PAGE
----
High CPU Usage from microsoft.online.reporting.monitoringagent.startup

After installing the the Windows Updates for July 2018, my Azure AD Connect servers started maxing out their CPU.  Upon looking into it I came across the “microsoft.online.reporting.monitoringagent.startup” process, otherwise known as the “Azure AD Connect Health Sync Monitor” service, eating up nearly all of the machines CPU.

I came across this Microsoft support article that acknowledged the issue and places the blame on the June 2018 .NET updates.  Not 100% true for my situation as I never had issues with the June 2018 updates just the July 2018 updates, but I’ll take it.  It may also be worth noting that I was running version 1.1.654.0 when experiencing this issue.

The solution is to simply update to the most recent version of Azure AD Connect, which in turn will update the problematic Azure AD Connect Health Agent.  This is a pretty simple process but I’ll detail it below quick.

1. Download the most recent Azure AD Connect installer

2. Run the MSI on the machine you have Azure AD Connect installed


3. Select the Upgrade option on the Upgrade Azure Active Directory Connect window


4. You will see a “Upgrading the synchronization engine” status.  This can take some time.

5. Enter your GLOBAL ADMINISTRATOR Azure AD credentials as prompted


6. Input your DOMAIN ADMINISTRATOR AD DS credentials as prompted


7. On the Ready to configure window select Upgrade


8. After some time you will see the following success message.  By default it will start a full sync after the upgrade unless you cleared the check box in the previous step.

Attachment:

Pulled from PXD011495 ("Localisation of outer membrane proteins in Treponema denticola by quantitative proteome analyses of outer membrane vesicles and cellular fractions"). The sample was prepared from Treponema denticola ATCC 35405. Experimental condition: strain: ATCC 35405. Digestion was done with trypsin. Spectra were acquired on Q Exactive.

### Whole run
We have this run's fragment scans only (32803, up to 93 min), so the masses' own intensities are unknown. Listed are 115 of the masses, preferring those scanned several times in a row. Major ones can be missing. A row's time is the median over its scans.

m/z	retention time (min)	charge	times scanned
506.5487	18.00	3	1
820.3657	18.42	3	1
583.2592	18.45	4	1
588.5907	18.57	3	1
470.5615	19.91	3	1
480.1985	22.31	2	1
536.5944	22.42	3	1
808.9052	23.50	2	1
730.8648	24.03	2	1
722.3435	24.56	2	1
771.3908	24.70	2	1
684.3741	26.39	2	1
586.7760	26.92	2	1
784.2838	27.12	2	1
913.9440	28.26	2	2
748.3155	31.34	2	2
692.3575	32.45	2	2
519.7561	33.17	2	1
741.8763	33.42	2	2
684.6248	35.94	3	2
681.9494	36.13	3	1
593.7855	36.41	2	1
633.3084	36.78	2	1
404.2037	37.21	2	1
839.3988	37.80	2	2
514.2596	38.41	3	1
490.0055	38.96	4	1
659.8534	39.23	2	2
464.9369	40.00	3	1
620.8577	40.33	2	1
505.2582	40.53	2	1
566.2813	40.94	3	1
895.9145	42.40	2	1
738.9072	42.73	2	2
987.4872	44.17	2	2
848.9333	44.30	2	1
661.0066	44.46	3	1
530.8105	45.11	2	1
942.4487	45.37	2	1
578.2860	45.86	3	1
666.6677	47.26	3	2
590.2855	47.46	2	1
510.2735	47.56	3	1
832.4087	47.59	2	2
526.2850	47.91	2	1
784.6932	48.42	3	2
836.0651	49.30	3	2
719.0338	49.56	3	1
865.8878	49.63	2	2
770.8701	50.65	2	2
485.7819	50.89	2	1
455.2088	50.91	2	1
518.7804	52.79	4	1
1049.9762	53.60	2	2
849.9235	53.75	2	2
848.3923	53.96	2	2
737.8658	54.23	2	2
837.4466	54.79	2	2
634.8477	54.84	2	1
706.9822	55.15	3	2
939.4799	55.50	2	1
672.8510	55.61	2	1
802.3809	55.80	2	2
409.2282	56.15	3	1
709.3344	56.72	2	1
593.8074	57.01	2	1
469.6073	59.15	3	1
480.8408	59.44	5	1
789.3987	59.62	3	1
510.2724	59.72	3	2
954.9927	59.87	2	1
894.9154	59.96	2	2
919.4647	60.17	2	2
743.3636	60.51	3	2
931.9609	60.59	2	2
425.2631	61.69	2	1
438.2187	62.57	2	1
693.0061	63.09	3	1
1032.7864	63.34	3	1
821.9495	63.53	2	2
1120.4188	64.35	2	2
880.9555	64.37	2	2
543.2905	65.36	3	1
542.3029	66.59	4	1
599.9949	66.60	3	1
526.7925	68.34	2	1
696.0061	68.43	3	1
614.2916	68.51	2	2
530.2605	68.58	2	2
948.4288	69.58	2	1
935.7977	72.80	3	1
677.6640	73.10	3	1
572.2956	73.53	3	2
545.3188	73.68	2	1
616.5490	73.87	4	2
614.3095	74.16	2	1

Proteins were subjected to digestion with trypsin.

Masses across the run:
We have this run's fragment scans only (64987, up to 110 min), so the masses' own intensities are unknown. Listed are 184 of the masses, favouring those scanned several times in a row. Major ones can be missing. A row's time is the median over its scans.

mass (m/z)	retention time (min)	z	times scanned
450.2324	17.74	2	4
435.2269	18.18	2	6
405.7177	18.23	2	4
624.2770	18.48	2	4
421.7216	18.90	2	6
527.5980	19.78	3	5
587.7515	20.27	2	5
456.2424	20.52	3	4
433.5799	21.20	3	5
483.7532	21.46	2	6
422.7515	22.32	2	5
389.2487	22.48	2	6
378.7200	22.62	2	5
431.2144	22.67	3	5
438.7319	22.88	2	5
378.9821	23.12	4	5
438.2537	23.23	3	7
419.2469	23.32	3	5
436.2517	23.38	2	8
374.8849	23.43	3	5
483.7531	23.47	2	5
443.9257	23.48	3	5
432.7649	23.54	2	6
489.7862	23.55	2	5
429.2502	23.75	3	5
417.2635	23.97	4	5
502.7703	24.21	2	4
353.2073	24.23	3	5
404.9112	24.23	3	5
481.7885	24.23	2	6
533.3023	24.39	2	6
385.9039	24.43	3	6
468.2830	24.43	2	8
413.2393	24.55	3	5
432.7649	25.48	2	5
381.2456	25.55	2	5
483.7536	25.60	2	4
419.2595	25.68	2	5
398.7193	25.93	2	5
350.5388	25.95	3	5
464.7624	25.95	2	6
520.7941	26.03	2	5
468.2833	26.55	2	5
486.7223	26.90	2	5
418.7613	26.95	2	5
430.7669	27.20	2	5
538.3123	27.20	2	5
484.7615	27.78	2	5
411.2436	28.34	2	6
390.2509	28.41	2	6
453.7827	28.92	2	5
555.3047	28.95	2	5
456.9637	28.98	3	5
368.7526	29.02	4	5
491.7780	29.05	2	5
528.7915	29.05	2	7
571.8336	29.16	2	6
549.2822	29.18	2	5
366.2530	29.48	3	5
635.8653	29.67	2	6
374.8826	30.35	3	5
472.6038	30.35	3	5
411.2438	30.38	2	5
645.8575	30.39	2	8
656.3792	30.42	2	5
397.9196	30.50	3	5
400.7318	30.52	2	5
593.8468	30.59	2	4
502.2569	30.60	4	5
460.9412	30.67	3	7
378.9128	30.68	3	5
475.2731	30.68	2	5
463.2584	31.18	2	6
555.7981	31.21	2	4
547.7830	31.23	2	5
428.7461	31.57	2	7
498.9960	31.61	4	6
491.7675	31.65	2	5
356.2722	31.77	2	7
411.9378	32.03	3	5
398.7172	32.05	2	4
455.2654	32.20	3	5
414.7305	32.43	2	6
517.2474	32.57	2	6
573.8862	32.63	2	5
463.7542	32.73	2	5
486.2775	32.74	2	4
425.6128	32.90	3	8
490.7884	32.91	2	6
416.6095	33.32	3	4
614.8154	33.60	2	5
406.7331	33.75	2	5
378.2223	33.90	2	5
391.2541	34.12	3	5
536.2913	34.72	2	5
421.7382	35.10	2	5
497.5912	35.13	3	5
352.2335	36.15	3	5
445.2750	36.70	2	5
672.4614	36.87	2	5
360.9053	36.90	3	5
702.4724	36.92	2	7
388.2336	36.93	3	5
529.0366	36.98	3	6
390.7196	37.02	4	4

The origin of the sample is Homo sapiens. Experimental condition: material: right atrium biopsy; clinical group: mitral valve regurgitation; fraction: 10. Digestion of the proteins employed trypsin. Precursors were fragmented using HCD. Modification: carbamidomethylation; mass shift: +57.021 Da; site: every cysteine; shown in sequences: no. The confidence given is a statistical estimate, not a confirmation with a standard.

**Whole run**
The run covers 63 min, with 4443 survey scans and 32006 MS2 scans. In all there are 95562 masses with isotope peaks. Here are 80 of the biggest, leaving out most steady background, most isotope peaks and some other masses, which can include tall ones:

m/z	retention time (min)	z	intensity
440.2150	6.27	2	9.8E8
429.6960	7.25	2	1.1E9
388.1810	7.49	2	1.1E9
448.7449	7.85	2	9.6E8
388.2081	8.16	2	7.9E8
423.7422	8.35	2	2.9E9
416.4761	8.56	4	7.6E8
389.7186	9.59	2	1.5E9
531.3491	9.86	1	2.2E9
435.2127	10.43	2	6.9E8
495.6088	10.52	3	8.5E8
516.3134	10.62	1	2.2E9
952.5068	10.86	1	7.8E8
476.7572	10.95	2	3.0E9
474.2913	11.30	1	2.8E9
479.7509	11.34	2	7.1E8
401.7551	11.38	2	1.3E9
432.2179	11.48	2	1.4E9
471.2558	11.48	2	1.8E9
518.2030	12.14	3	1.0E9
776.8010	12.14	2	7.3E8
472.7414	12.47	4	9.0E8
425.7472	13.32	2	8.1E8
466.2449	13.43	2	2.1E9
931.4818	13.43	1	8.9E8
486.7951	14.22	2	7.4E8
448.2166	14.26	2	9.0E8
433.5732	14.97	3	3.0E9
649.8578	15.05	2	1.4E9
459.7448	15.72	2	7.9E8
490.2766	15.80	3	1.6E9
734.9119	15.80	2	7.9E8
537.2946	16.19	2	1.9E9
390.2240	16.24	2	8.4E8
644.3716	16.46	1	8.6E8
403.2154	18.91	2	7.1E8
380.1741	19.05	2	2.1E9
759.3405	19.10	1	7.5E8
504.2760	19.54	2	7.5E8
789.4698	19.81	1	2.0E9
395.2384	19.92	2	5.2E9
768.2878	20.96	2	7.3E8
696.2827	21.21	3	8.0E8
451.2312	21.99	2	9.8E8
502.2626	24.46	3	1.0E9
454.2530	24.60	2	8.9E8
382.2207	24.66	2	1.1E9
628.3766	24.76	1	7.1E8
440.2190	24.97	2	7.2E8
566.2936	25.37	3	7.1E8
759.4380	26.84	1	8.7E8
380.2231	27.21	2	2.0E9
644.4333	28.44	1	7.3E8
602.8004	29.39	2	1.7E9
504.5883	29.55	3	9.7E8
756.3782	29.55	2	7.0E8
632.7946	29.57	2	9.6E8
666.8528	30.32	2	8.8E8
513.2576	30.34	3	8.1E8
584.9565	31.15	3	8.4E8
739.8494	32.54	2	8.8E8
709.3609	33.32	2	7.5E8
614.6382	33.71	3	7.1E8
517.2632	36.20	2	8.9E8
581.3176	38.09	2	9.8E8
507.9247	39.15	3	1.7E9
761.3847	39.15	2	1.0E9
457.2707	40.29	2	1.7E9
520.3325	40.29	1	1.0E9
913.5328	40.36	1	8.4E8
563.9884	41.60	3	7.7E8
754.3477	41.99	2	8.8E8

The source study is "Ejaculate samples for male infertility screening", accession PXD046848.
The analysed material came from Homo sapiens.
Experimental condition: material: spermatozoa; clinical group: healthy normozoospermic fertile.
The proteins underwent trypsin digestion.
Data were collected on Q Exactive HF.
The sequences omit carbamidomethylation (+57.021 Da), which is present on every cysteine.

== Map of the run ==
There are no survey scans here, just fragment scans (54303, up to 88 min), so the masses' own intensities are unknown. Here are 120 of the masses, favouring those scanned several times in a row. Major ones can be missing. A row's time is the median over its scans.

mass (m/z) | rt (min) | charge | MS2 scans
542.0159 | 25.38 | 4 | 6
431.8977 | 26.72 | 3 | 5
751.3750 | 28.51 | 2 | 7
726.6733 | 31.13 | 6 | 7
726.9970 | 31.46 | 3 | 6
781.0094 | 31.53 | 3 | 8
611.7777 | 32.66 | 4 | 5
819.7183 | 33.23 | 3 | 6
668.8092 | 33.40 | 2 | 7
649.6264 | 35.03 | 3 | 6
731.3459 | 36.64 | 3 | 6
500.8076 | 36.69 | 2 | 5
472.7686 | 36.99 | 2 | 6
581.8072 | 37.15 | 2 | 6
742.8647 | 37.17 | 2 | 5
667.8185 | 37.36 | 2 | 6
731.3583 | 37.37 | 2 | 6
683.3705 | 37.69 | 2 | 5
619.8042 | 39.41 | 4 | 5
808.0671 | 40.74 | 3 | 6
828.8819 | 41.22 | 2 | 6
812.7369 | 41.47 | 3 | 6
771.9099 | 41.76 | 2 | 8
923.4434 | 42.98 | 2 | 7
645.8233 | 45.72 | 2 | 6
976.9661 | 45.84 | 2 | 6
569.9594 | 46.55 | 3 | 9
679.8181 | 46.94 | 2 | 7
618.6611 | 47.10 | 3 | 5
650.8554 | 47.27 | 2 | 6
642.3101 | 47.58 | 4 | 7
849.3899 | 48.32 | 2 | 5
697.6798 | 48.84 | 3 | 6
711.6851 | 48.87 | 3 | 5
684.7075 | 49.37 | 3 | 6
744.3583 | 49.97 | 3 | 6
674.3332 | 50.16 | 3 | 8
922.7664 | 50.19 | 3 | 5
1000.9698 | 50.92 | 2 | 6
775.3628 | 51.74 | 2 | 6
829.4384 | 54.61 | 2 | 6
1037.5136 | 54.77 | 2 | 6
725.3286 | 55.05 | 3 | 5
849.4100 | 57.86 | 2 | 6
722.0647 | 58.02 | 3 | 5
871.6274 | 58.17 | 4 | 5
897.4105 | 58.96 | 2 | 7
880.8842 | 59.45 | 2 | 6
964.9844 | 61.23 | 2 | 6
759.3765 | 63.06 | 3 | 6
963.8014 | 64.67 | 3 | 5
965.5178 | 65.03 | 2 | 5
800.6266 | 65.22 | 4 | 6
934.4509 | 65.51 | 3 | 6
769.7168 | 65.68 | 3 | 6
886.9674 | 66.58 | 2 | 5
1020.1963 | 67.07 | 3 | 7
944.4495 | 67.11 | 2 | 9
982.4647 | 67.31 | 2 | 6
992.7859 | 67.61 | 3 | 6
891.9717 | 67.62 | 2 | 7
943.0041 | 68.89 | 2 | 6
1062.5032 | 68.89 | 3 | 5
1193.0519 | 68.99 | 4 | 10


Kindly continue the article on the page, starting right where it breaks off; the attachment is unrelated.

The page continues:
Export Licensed Office 365 Users Using PowerShell AzureAD 2.0 Module

I figured it was time to bite the bullet and start converting all of my scripts from using the MSOnline V1 module to the new and shiny AzureAD 2.0 module.  Since I was finding few to no posts on pulling licensed users using the new module out there on the interwebs, I figured I’d share my findings.  You can get the AzureAd module quite easily from the PowerShell gallery by using the command:

Once you have that, you are ready to rock and roll.  The following script will connect to multiple AzureAD tenants, snag all AzureAD users, determine if they have a license assigned to them, and if they do export their UPN to a custom PowerShell object with the property name of Email Address.  I only did this because this is for marketing, and that’s what they wanted (they didn’t want to have to edit the export file at all).  But that’s enough explanation, let’s get to the good stuff.


Loosely based off of some of the examples found in this blog post.

Export Licensed User Properties from Multiple Azure AD Tenants

This is a pretty easy one, but it is quite useful.  Usually when I have a need to do this I just need to export FirstName, LastName, and UPN but the properties are really plug and play.  Look up the different properties on the Get-MsolUser Microsoft Doc found here.  This may go without saying, but you could always just run this as a one liner after connecting to your tenant if you don’t have a need for exporting multiple tenants.  I use this mostly for internal stuff, so I want all the users that we manage.  Without further ado: